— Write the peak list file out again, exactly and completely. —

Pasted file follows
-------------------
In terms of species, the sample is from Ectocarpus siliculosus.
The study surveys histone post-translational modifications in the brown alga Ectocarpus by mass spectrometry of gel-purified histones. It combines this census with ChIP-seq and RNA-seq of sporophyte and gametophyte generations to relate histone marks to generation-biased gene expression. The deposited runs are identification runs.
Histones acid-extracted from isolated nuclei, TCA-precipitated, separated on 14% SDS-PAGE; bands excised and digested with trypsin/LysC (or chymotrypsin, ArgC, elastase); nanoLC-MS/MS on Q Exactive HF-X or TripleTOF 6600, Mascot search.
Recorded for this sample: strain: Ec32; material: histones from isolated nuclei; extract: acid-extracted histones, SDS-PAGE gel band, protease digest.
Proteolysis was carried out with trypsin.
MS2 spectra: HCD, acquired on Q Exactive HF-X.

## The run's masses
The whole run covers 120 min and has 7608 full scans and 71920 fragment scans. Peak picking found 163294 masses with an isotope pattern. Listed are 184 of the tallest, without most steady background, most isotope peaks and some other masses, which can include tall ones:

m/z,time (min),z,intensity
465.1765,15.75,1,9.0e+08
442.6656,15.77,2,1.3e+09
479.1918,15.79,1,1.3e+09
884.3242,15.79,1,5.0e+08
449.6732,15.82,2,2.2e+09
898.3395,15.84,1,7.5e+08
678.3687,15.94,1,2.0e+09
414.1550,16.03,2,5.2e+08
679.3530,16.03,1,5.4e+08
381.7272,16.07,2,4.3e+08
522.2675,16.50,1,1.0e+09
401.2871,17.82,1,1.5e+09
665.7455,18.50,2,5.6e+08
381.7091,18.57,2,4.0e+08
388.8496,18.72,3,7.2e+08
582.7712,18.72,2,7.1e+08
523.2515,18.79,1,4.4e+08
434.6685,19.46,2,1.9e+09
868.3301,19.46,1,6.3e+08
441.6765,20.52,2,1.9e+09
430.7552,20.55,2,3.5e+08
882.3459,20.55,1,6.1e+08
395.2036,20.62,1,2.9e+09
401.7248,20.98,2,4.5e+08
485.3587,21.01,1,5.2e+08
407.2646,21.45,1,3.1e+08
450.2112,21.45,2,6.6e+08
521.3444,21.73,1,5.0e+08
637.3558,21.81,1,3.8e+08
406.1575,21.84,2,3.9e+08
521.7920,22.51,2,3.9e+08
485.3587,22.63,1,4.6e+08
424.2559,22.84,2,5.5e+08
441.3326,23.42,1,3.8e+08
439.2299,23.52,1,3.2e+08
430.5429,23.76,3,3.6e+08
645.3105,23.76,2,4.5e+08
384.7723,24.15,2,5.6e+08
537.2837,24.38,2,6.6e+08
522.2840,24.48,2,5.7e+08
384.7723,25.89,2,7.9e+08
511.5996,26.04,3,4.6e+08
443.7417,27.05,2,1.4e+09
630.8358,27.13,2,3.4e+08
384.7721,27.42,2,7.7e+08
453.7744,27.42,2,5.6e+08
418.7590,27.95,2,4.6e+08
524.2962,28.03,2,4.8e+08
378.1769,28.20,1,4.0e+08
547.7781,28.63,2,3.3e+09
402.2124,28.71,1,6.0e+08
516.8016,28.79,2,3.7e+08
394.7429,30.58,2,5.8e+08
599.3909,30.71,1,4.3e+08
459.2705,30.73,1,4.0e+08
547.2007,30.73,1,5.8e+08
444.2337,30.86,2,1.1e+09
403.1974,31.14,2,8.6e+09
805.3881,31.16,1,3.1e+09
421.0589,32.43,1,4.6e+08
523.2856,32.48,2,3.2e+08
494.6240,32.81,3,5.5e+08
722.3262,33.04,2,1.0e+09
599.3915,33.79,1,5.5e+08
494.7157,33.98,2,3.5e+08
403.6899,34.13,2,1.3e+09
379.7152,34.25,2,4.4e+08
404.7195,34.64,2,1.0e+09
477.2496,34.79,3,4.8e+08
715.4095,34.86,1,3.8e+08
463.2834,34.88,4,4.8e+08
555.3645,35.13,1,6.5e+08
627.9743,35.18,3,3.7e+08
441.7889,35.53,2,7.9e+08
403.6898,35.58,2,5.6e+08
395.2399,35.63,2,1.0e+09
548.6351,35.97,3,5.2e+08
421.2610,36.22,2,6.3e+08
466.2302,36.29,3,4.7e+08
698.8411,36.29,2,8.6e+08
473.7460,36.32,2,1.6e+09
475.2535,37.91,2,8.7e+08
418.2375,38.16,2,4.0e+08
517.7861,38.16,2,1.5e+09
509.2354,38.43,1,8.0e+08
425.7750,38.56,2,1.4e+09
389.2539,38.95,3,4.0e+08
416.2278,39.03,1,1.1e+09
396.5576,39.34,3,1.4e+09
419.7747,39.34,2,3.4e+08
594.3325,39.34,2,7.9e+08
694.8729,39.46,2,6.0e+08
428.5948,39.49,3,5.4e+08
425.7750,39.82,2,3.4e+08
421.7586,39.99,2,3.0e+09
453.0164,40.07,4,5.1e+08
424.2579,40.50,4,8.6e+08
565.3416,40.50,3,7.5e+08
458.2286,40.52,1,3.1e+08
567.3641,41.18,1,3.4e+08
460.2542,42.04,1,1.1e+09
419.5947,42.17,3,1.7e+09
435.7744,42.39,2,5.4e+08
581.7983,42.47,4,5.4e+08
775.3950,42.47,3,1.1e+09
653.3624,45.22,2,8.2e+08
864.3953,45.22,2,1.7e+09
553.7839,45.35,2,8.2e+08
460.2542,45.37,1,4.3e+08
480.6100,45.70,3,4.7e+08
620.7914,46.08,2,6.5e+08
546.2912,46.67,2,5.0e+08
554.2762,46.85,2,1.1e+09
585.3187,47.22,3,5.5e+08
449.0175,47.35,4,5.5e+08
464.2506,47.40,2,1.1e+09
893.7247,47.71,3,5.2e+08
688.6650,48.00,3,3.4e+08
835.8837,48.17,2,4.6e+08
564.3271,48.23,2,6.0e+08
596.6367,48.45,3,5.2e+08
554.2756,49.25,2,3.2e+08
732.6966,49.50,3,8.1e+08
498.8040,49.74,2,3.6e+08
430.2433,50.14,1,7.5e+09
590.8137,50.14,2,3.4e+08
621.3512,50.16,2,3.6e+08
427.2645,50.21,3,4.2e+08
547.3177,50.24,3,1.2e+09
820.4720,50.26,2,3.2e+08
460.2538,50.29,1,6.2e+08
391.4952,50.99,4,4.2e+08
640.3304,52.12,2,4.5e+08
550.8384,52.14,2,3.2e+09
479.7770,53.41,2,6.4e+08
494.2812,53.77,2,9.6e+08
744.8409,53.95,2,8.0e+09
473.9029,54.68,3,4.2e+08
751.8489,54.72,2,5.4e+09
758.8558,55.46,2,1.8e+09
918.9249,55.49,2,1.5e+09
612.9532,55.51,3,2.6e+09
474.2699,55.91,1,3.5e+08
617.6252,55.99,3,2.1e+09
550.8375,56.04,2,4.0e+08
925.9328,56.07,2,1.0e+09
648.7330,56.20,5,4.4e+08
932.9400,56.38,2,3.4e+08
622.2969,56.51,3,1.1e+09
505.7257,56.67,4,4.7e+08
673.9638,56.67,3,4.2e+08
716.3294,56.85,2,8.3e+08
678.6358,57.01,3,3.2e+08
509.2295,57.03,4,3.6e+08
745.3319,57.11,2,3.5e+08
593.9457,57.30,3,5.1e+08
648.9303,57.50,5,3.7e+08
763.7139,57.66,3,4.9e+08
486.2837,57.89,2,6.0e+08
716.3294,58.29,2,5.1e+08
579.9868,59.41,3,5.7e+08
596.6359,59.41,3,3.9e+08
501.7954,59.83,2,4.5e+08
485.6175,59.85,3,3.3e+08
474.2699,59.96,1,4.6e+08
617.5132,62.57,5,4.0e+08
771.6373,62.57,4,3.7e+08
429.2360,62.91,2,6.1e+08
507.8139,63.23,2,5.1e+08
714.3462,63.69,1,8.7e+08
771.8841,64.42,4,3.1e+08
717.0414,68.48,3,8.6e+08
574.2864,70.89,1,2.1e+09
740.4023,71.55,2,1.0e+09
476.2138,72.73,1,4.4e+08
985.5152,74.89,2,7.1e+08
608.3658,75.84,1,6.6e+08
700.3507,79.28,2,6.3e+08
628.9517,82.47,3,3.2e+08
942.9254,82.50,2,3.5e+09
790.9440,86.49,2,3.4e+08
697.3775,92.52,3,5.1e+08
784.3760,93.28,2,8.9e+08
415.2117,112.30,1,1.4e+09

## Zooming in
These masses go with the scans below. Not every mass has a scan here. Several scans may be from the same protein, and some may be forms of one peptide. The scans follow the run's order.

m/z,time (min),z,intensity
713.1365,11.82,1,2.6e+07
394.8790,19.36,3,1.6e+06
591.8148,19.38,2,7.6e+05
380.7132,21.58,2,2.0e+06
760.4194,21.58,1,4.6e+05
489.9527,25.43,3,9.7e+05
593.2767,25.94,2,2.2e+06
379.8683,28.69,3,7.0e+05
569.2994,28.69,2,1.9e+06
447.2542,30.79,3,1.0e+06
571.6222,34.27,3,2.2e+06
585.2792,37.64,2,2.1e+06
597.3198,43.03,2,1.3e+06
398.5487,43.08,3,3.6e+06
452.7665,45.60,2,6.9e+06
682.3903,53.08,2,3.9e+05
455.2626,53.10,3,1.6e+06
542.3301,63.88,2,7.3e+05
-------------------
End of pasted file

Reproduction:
In terms of species, the sample is from Ectocarpus siliculosus.
The study surveys histone post-translational modifications in the brown alga Ectocarpus by mass spectrometry of gel-purified histones. It combines this census with ChIP-seq and RNA-seq of sporophyte and gametophyte generations to relate histone marks to generation-biased gene expression. The deposited runs are identification runs.
Histones acid-extracted from isolated nuclei, TCA-precipitated, separated on 14% SDS-PAGE; bands excised and digested with trypsin/LysC (or chymotrypsin, ArgC, elastase); nanoLC-MS/MS on Q Exactive HF-X or TripleTOF 6600, Mascot search.
Recorded for this sample: strain: Ec32; material: histones from isolated nuclei; extract: acid-extracted histones, SDS-PAGE gel band, protease digest.
Proteolysis was carried out with trypsin.
MS2 spectra: HCD, acquired on Q Exactive HF-X.

## The run's masses
The whole run covers 120 min and has 7608 full scans and 71920 fragment scans. Peak picking found 163294 masses with an isotope pattern. Listed are 184 of the tallest, without most steady background, most isotope peaks and some other masses, which can include tall ones:

m/z,time (min),z,intensity
465.1765,15.75,1,9.0e+08
442.6656,15.77,2,1.3e+09
479.1918,15.79,1,1.3e+09
884.3242,15.79,1,5.0e+08
449.6732,15.82,2,2.2e+09
898.3395,15.84,1,7.5e+08
678.3687,15.94,1,2.0e+09
414.1550,16.03,2,5.2e+08
679.3530,16.03,1,5.4e+08
381.7272,16.07,2,4.3e+08
522.2675,16.50,1,1.0e+09
401.2871,17.82,1,1.5e+09
665.7455,18.50,2,5.6e+08
381.7091,18.57,2,4.0e+08
388.8496,18.72,3,7.2e+08
582.7712,18.72,2,7.1e+08
523.2515,18.79,1,4.4e+08
434.6685,19.46,2,1.9e+09
868.3301,19.46,1,6.3e+08
441.6765,20.52,2,1.9e+09
430.7552,20.55,2,3.5e+08
882.3459,20.55,1,6.1e+08
395.2036,20.62,1,2.9e+09
401.7248,20.98,2,4.5e+08
485.3587,21.01,1,5.2e+08
407.2646,21.45,1,3.1e+08
450.2112,21.45,2,6.6e+08
521.3444,21.73,1,5.0e+08
637.3558,21.81,1,3.8e+08
406.1575,21.84,2,3.9e+08
521.7920,22.51,2,3.9e+08
485.3587,22.63,1,4.6e+08
424.2559,22.84,2,5.5e+08
441.3326,23.42,1,3.8e+08
439.2299,23.52,1,3.2e+08
430.5429,23.76,3,3.6e+08
645.3105,23.76,2,4.5e+08
384.7723,24.15,2,5.6e+08
537.2837,24.38,2,6.6e+08
522.2840,24.48,2,5.7e+08
384.7723,25.89,2,7.9e+08
511.5996,26.04,3,4.6e+08
443.7417,27.05,2,1.4e+09
630.8358,27.13,2,3.4e+08
384.7721,27.42,2,7.7e+08
453.7744,27.42,2,5.6e+08
418.7590,27.95,2,4.6e+08
524.2962,28.03,2,4.8e+08
378.1769,28.20,1,4.0e+08
547.7781,28.63,2,3.3e+09
402.2124,28.71,1,6.0e+08
516.8016,28.79,2,3.7e+08
394.7429,30.58,2,5.8e+08
599.3909,30.71,1,4.3e+08
459.2705,30.73,1,4.0e+08
547.2007,30.73,1,5.8e+08
444.2337,30.86,2,1.1e+09
403.1974,31.14,2,8.6e+09
805.3881,31.16,1,3.1e+09
421.0589,32.43,1,4.6e+08
523.2856,32.48,2,3.2e+08
494.6240,32.81,3,5.5e+08
722.3262,33.04,2,1.0e+09
599.3915,33.79,1,5.5e+08
494.7157,33.98,2,3.5e+08
403.6899,34.13,2,1.3e+09
379.7152,34.25,2,4.4e+08
404.7195,34.64,2,1.0e+09
477.2496,34.79,3,4.8e+08
715.4095,34.86,1,3.8e+08
463.2834,34.88,4,4.8e+08
555.3645,35.13,1,6.5e+08
627.9743,35.18,3,3.7e+08
441.7889,35.53,2,7.9e+08
403.6898,35.58,2,5.6e+08
395.2399,35.63,2,1.0e+09
548.6351,35.97,3,5.2e+08
421.2610,36.22,2,6.3e+08
466.2302,36.29,3,4.7e+08
698.8411,36.29,2,8.6e+08
473.7460,36.32,2,1.6e+09
475.2535,37.91,2,8.7e+08
418.2375,38.16,2,4.0e+08
517.7861,38.16,2,1.5e+09
509.2354,38.43,1,8.0e+08
425.7750,38.56,2,1.4e+09
389.2539,38.95,3,4.0e+08
416.2278,39.03,1,1.1e+09
396.5576,39.34,3,1.4e+09
419.7747,39.34,2,3.4e+08
594.3325,39.34,2,7.9e+08
694.8729,39.46,2,6.0e+08
428.5948,39.49,3,5.4e+08
425.7750,39.82,2,3.4e+08
421.7586,39.99,2,3.0e+09
453.0164,40.07,4,5.1e+08
424.2579,40.50,4,8.6e+08
565.3416,40.50,3,7.5e+08
458.2286,40.52,1,3.1e+08
567.3641,41.18,1,3.4e+08
460.2542,42.04,1,1.1e+09
419.5947,42.17,3,1.7e+09
435.7744,42.39,2,5.4e+08
581.7983,42.47,4,5.4e+08
775.3950,42.47,3,1.1e+09
653.3624,45.22,2,8.2e+08
864.3953,45.22,2,1.7e+09
553.7839,45.35,2,8.2e+08
460.2542,45.37,1,4.3e+08
480.6100,45.70,3,4.7e+08
620.7914,46.08,2,6.5e+08
546.2912,46.67,2,5.0e+08
554.2762,46.85,2,1.1e+09
585.3187,47.22,3,5.5e+08
449.0175,47.35,4,5.5e+08
464.2506,47.40,2,1.1e+09
893.7247,47.71,3,5.2e+08
688.6650,48.00,3,3.4e+08
835.8837,48.17,2,4.6e+08
564.3271,48.23,2,6.0e+08
596.6367,48.45,3,5.2e+08
554.2756,49.25,2,3.2e+08
732.6966,49.50,3,8.1e+08
498.8040,49.74,2,3.6e+08
430.2433,50.14,1,7.5e+09
590.8137,50.14,2,3.4e+08
621.3512,50.16,2,3.6e+08
427.2645,50.21,3,4.2e+08
547.3177,50.24,3,1.2e+09
820.4720,50.26,2,3.2e+08
460.2538,50.29,1,6.2e+08
391.4952,50.99,4,4.2e+08
640.3304,52.12,2,4.5e+08
550.8384,52.14,2,3.2e+09
479.7770,53.41,2,6.4e+08
494.2812,53.77,2,9.6e+08
744.8409,53.95,2,8.0e+09
473.9029,54.68,3,4.2e+08
751.8489,54.72,2,5.4e+09
758.8558,55.46,2,1.8e+09
918.9249,55.49,2,1.5e+09
612.9532,55.51,3,2.6e+09
474.2699,55.91,1,3.5e+08
617.6252,55.99,3,2.1e+09
550.8375,56.04,2,4.0e+08
925.9328,56.07,2,1.0e+09
648.7330,56.20,5,4.4e+08
932.9400,56.38,2,3.4e+08
622.2969,56.51,3,1.1e+09
505.7257,56.67,4,4.7e+08
673.9638,56.67,3,4.2e+08
716.3294,56.85,2,8.3e+08
678.6358,57.01,3,3.2e+08
509.2295,57.03,4,3.6e+08
745.3319,57.11,2,3.5e+08
593.9457,57.30,3,5.1e+08
648.9303,57.50,5,3.7e+08
763.7139,57.66,3,4.9e+08
486.2837,57.89,2,6.0e+08
716.3294,58.29,2,5.1e+08
579.9868,59.41,3,5.7e+08
596.6359,59.41,3,3.9e+08
501.7954,59.83,2,4.5e+08
485.6175,59.85,3,3.3e+08
474.2699,59.96,1,4.6e+08
617.5132,62.57,5,4.0e+08
771.6373,62.57,4,3.7e+08
429.2360,62.91,2,6.1e+08
507.8139,63.23,2,5.1e+08
714.3462,63.69,1,8.7e+08
771.8841,64.42,4,3.1e+08
717.0414,68.48,3,8.6e+08
574.2864,70.89,1,2.1e+09
740.4023,71.55,2,1.0e+09
476.2138,72.73,1,4.4e+08
985.5152,74.89,2,7.1e+08
608.3658,75.84,1,6.6e+08
700.3507,79.28,2,6.3e+08
628.9517,82.47,3,3.2e+08
942.9254,82.50,2,3.5e+09
790.9440,86.49,2,3.4e+08
697.3775,92.52,3,5.1e+08
784.3760,93.28,2,8.9e+08
415.2117,112.30,1,1.4e+09

## Zooming in
These masses go with the scans below. Not every mass has a scan here. Several scans may be from the same protein, and some may be forms of one peptide. The scans follow the run's order.

m/z,time (min),z,intensity
713.1365,11.82,1,2.6e+07
394.8790,19.36,3,1.6e+06
591.8148,19.38,2,7.6e+05
380.7132,21.58,2,2.0e+06
760.4194,21.58,1,4.6e+05
489.9527,25.43,3,9.7e+05
593.2767,25.94,2,2.2e+06
379.8683,28.69,3,7.0e+05
569.2994,28.69,2,1.9e+06
447.2542,30.79,3,1.0e+06
571.6222,34.27,3,2.2e+06
585.2792,37.64,2,2.1e+06
597.3198,43.03,2,1.3e+06
398.5487,43.08,3,3.6e+06
452.7665,45.60,2,6.9e+06
682.3903,53.08,2,3.9e+05
455.2626,53.10,3,1.6e+06
542.3301,63.88,2,7.3e+05